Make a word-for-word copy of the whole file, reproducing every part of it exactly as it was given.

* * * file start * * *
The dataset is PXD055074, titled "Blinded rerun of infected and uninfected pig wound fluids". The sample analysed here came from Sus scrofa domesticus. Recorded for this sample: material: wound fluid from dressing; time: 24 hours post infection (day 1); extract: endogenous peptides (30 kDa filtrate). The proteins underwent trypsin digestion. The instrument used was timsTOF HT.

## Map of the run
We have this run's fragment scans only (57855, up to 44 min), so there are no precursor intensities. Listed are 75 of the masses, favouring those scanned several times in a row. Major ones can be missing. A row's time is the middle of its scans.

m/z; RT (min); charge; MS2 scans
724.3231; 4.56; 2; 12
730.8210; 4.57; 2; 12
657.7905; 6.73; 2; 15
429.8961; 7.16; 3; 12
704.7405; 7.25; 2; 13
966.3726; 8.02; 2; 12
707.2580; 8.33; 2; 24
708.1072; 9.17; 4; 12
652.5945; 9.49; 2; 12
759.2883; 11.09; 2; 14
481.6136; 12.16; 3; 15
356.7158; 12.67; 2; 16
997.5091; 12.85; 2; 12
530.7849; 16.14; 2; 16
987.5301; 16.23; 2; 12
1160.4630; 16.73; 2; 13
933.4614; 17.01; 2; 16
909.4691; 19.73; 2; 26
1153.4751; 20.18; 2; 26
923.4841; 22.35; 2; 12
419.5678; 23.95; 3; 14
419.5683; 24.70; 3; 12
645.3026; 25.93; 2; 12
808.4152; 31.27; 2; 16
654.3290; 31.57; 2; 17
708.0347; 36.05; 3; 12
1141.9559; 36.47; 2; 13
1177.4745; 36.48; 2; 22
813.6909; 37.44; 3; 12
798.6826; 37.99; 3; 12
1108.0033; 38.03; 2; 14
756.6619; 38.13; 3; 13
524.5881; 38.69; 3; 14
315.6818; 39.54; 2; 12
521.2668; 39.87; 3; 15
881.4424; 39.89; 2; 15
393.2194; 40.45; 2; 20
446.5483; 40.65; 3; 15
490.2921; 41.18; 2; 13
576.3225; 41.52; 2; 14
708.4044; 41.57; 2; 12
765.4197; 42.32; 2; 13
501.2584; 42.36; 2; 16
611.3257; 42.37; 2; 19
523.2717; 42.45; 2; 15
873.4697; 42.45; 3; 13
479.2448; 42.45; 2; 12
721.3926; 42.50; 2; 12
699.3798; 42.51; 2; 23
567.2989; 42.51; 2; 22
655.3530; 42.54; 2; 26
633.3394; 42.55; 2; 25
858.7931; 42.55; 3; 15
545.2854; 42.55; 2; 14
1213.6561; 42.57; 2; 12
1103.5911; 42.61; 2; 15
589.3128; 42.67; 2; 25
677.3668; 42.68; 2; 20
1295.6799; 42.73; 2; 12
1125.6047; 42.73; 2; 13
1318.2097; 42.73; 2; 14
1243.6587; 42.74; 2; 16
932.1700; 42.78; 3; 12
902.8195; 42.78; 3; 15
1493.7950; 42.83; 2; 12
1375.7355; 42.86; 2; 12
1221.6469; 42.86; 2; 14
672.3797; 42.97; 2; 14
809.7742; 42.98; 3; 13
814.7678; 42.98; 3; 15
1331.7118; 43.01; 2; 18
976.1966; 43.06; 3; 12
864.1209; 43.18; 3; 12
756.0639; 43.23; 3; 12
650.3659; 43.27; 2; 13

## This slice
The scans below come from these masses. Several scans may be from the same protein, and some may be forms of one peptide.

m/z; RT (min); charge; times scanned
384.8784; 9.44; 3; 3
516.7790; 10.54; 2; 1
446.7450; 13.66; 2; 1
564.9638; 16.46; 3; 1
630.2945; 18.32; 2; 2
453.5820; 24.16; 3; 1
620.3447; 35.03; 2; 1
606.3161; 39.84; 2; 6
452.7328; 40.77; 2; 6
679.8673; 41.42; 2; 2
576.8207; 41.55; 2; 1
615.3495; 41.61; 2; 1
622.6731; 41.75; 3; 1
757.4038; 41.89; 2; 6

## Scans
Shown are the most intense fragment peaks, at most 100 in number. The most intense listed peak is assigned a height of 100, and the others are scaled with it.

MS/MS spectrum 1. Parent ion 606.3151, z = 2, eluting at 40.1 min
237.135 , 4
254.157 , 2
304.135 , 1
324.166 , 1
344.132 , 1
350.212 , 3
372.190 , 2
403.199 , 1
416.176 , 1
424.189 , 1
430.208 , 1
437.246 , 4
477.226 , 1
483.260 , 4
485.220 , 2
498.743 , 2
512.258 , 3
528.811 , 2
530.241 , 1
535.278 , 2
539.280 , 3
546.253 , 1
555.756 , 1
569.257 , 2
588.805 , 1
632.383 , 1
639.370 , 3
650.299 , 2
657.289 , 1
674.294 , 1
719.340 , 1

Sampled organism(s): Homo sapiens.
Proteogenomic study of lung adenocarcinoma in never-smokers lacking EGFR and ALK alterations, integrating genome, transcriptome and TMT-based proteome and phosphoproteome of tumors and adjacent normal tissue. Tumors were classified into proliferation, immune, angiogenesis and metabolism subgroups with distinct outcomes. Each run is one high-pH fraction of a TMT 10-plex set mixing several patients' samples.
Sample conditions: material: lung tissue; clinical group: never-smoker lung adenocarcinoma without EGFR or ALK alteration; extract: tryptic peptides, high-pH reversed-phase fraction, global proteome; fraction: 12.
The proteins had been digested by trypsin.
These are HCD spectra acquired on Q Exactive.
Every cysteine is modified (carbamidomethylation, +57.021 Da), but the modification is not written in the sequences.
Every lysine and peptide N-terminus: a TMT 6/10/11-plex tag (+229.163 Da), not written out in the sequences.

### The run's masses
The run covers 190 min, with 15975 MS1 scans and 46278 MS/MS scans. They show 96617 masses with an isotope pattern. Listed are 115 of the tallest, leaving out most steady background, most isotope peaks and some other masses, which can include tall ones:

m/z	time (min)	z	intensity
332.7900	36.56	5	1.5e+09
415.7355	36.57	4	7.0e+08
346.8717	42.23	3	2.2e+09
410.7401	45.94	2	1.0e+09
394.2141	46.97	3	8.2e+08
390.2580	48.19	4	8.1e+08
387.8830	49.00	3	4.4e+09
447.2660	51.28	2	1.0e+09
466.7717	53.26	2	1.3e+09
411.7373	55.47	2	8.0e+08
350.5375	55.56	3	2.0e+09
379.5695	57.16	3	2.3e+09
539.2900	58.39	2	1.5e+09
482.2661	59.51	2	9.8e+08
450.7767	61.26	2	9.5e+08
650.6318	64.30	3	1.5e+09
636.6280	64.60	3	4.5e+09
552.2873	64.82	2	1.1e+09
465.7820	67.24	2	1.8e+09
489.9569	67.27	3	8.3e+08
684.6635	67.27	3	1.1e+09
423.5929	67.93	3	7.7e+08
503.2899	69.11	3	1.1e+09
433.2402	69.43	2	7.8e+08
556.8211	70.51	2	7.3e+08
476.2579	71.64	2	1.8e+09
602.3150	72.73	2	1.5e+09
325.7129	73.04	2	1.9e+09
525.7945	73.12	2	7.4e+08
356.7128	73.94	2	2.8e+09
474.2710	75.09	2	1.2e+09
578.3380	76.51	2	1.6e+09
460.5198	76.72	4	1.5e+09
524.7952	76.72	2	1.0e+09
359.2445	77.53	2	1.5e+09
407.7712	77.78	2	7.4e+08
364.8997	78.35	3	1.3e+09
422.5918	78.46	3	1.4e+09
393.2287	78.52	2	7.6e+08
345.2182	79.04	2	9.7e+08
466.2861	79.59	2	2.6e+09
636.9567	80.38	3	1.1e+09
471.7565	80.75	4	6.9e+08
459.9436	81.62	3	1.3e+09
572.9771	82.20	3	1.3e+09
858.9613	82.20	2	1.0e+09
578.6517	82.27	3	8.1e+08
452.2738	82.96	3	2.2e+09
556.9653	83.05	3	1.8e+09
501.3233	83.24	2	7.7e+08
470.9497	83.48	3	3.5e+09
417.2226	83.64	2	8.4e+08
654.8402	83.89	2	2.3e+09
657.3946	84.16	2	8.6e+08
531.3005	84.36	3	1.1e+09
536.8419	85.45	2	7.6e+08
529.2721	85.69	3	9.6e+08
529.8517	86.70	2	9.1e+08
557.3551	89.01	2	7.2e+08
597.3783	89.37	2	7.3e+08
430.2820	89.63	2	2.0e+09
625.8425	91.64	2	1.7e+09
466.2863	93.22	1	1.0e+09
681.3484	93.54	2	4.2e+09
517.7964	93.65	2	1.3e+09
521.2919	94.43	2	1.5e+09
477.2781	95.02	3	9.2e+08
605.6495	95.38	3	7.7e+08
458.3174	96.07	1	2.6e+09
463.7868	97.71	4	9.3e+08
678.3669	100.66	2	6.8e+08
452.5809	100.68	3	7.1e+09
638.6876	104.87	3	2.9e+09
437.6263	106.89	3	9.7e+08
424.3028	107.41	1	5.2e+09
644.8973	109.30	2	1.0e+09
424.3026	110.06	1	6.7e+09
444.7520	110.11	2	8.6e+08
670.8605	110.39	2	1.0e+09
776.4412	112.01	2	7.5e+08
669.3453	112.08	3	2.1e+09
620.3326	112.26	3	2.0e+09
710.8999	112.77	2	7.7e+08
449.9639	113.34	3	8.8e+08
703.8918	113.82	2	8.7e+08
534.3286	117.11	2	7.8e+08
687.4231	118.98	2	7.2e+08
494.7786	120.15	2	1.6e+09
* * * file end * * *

The dataset is PXD055074, titled "Blinded rerun of infected and uninfected pig wound fluids". The sample analysed here came from Sus scrofa domesticus. Recorded for this sample: material: wound fluid from dressing; time: 24 hours post infection (day 1); extract: endogenous peptides (30 kDa filtrate). The proteins underwent trypsin digestion. The instrument used was timsTOF HT.

## Map of the run
We have this run's fragment scans only (57855, up to 44 min), so there are no precursor intensities. Listed are 75 of the masses, favouring those scanned several times in a row. Major ones can be missing. A row's time is the middle of its scans.

m/z; RT (min); charge; MS2 scans
724.3231; 4.56; 2; 12
730.8210; 4.57; 2; 12
657.7905; 6.73; 2; 15
429.8961; 7.16; 3; 12
704.7405; 7.25; 2; 13
966.3726; 8.02; 2; 12
707.2580; 8.33; 2; 24
708.1072; 9.17; 4; 12
652.5945; 9.49; 2; 12
759.2883; 11.09; 2; 14
481.6136; 12.16; 3; 15
356.7158; 12.67; 2; 16
997.5091; 12.85; 2; 12
530.7849; 16.14; 2; 16
987.5301; 16.23; 2; 12
1160.4630; 16.73; 2; 13
933.4614; 17.01; 2; 16
909.4691; 19.73; 2; 26
1153.4751; 20.18; 2; 26
923.4841; 22.35; 2; 12
419.5678; 23.95; 3; 14
419.5683; 24.70; 3; 12
645.3026; 25.93; 2; 12
808.4152; 31.27; 2; 16
654.3290; 31.57; 2; 17
708.0347; 36.05; 3; 12
1141.9559; 36.47; 2; 13
1177.4745; 36.48; 2; 22
813.6909; 37.44; 3; 12
798.6826; 37.99; 3; 12
1108.0033; 38.03; 2; 14
756.6619; 38.13; 3; 13
524.5881; 38.69; 3; 14
315.6818; 39.54; 2; 12
521.2668; 39.87; 3; 15
881.4424; 39.89; 2; 15
393.2194; 40.45; 2; 20
446.5483; 40.65; 3; 15
490.2921; 41.18; 2; 13
576.3225; 41.52; 2; 14
708.4044; 41.57; 2; 12
765.4197; 42.32; 2; 13
501.2584; 42.36; 2; 16
611.3257; 42.37; 2; 19
523.2717; 42.45; 2; 15
873.4697; 42.45; 3; 13
479.2448; 42.45; 2; 12
721.3926; 42.50; 2; 12
699.3798; 42.51; 2; 23
567.2989; 42.51; 2; 22
655.3530; 42.54; 2; 26
633.3394; 42.55; 2; 25
858.7931; 42.55; 3; 15
545.2854; 42.55; 2; 14
1213.6561; 42.57; 2; 12
1103.5911; 42.61; 2; 15
589.3128; 42.67; 2; 25
677.3668; 42.68; 2; 20
1295.6799; 42.73; 2; 12
1125.6047; 42.73; 2; 13
1318.2097; 42.73; 2; 14
1243.6587; 42.74; 2; 16
932.1700; 42.78; 3; 12
902.8195; 42.78; 3; 15
1493.7950; 42.83; 2; 12
1375.7355; 42.86; 2; 12
1221.6469; 42.86; 2; 14
672.3797; 42.97; 2; 14
809.7742; 42.98; 3; 13
814.7678; 42.98; 3; 15
1331.7118; 43.01; 2; 18
976.1966; 43.06; 3; 12
864.1209; 43.18; 3; 12
756.0639; 43.23; 3; 12
650.3659; 43.27; 2; 13

## This slice
The scans below come from these masses. Several scans may be from the same protein, and some may be forms of one peptide.

m/z; RT (min); charge; times scanned
384.8784; 9.44; 3; 3
516.7790; 10.54; 2; 1
446.7450; 13.66; 2; 1
564.9638; 16.46; 3; 1
630.2945; 18.32; 2; 2
453.5820; 24.16; 3; 1
620.3447; 35.03; 2; 1
606.3161; 39.84; 2; 6
452.7328; 40.77; 2; 6
679.8673; 41.42; 2; 2
576.8207; 41.55; 2; 1
615.3495; 41.61; 2; 1
622.6731; 41.75; 3; 1
757.4038; 41.89; 2; 6

## Scans
Shown are the most intense fragment peaks, at most 100 in number. The most intense listed peak is assigned a height of 100, and the others are scaled with it.

MS/MS spectrum 1. Parent ion 606.3151, z = 2, eluting at 40.1 min
237.135 , 4
254.157 , 2
304.135 , 1
324.166 , 1
344.132 , 1
350.212 , 3
372.190 , 2
403.199 , 1
416.176 , 1
424.189 , 1
430.208 , 1
437.246 , 4
477.226 , 1
483.260 , 4
485.220 , 2
498.743 , 2
512.258 , 3
528.811 , 2
530.241 , 1
535.278 , 2
539.280 , 3
546.253 , 1
555.756 , 1
569.257 , 2
588.805 , 1
632.383 , 1
639.370 , 3
650.299 , 2
657.289 , 1
674.294 , 1
719.340 , 1

Sampled organism(s): Homo sapiens.
Proteogenomic study of lung adenocarcinoma in never-smokers lacking EGFR and ALK alterations, integrating genome, transcriptome and TMT-based proteome and phosphoproteome of tumors and adjacent normal tissue. Tumors were classified into proliferation, immune, angiogenesis and metabolism subgroups with distinct outcomes. Each run is one high-pH fraction of a TMT 10-plex set mixing several patients' samples.
Sample conditions: material: lung tissue; clinical group: never-smoker lung adenocarcinoma without EGFR or ALK alteration; extract: tryptic peptides, high-pH reversed-phase fraction, global proteome; fraction: 12.
The proteins had been digested by trypsin.
These are HCD spectra acquired on Q Exactive.
Every cysteine is modified (carbamidomethylation, +57.021 Da), but the modification is not written in the sequences.
Every lysine and peptide N-terminus: a TMT 6/10/11-plex tag (+229.163 Da), not written out in the sequences.

### The run's masses
The run covers 190 min, with 15975 MS1 scans and 46278 MS/MS scans. They show 96617 masses with an isotope pattern. Listed are 115 of the tallest, leaving out most steady background, most isotope peaks and some other masses, which can include tall ones:

m/z	time (min)	z	intensity
332.7900	36.56	5	1.5e+09
415.7355	36.57	4	7.0e+08
346.8717	42.23	3	2.2e+09
410.7401	45.94	2	1.0e+09
394.2141	46.97	3	8.2e+08
390.2580	48.19	4	8.1e+08
387.8830	49.00	3	4.4e+09
447.2660	51.28	2	1.0e+09
466.7717	53.26	2	1.3e+09
411.7373	55.47	2	8.0e+08
350.5375	55.56	3	2.0e+09
379.5695	57.16	3	2.3e+09
539.2900	58.39	2	1.5e+09
482.2661	59.51	2	9.8e+08
450.7767	61.26	2	9.5e+08
650.6318	64.30	3	1.5e+09
636.6280	64.60	3	4.5e+09
552.2873	64.82	2	1.1e+09
465.7820	67.24	2	1.8e+09
489.9569	67.27	3	8.3e+08
684.6635	67.27	3	1.1e+09
423.5929	67.93	3	7.7e+08
503.2899	69.11	3	1.1e+09
433.2402	69.43	2	7.8e+08
556.8211	70.51	2	7.3e+08
476.2579	71.64	2	1.8e+09
602.3150	72.73	2	1.5e+09
325.7129	73.04	2	1.9e+09
525.7945	73.12	2	7.4e+08
356.7128	73.94	2	2.8e+09
474.2710	75.09	2	1.2e+09
578.3380	76.51	2	1.6e+09
460.5198	76.72	4	1.5e+09
524.7952	76.72	2	1.0e+09
359.2445	77.53	2	1.5e+09
407.7712	77.78	2	7.4e+08
364.8997	78.35	3	1.3e+09
422.5918	78.46	3	1.4e+09
393.2287	78.52	2	7.6e+08
345.2182	79.04	2	9.7e+08
466.2861	79.59	2	2.6e+09
636.9567	80.38	3	1.1e+09
471.7565	80.75	4	6.9e+08
459.9436	81.62	3	1.3e+09
572.9771	82.20	3	1.3e+09
858.9613	82.20	2	1.0e+09
578.6517	82.27	3	8.1e+08
452.2738	82.96	3	2.2e+09
556.9653	83.05	3	1.8e+09
501.3233	83.24	2	7.7e+08
470.9497	83.48	3	3.5e+09
417.2226	83.64	2	8.4e+08
654.8402	83.89	2	2.3e+09
657.3946	84.16	2	8.6e+08
531.3005	84.36	3	1.1e+09
536.8419	85.45	2	7.6e+08
529.2721	85.69	3	9.6e+08
529.8517	86.70	2	9.1e+08
557.3551	89.01	2	7.2e+08
597.3783	89.37	2	7.3e+08
430.2820	89.63	2	2.0e+09
625.8425	91.64	2	1.7e+09
466.2863	93.22	1	1.0e+09
681.3484	93.54	2	4.2e+09
517.7964	93.65	2	1.3e+09
521.2919	94.43	2	1.5e+09
477.2781	95.02	3	9.2e+08
605.6495	95.38	3	7.7e+08
458.3174	96.07	1	2.6e+09
463.7868	97.71	4	9.3e+08
678.3669	100.66	2	6.8e+08
452.5809	100.68	3	7.1e+09
638.6876	104.87	3	2.9e+09
437.6263	106.89	3	9.7e+08
424.3028	107.41	1	5.2e+09
644.8973	109.30	2	1.0e+09
424.3026	110.06	1	6.7e+09
444.7520	110.11	2	8.6e+08
670.8605	110.39	2	1.0e+09
776.4412	112.01	2	7.5e+08
669.3453	112.08	3	2.1e+09
620.3326	112.26	3	2.0e+09
710.8999	112.77	2	7.7e+08
449.9639	113.34	3	8.8e+08
703.8918	113.82	2	8.7e+08
534.3286	117.11	2	7.8e+08
687.4231	118.98	2	7.2e+08
494.7786	120.15	2	1.6e+09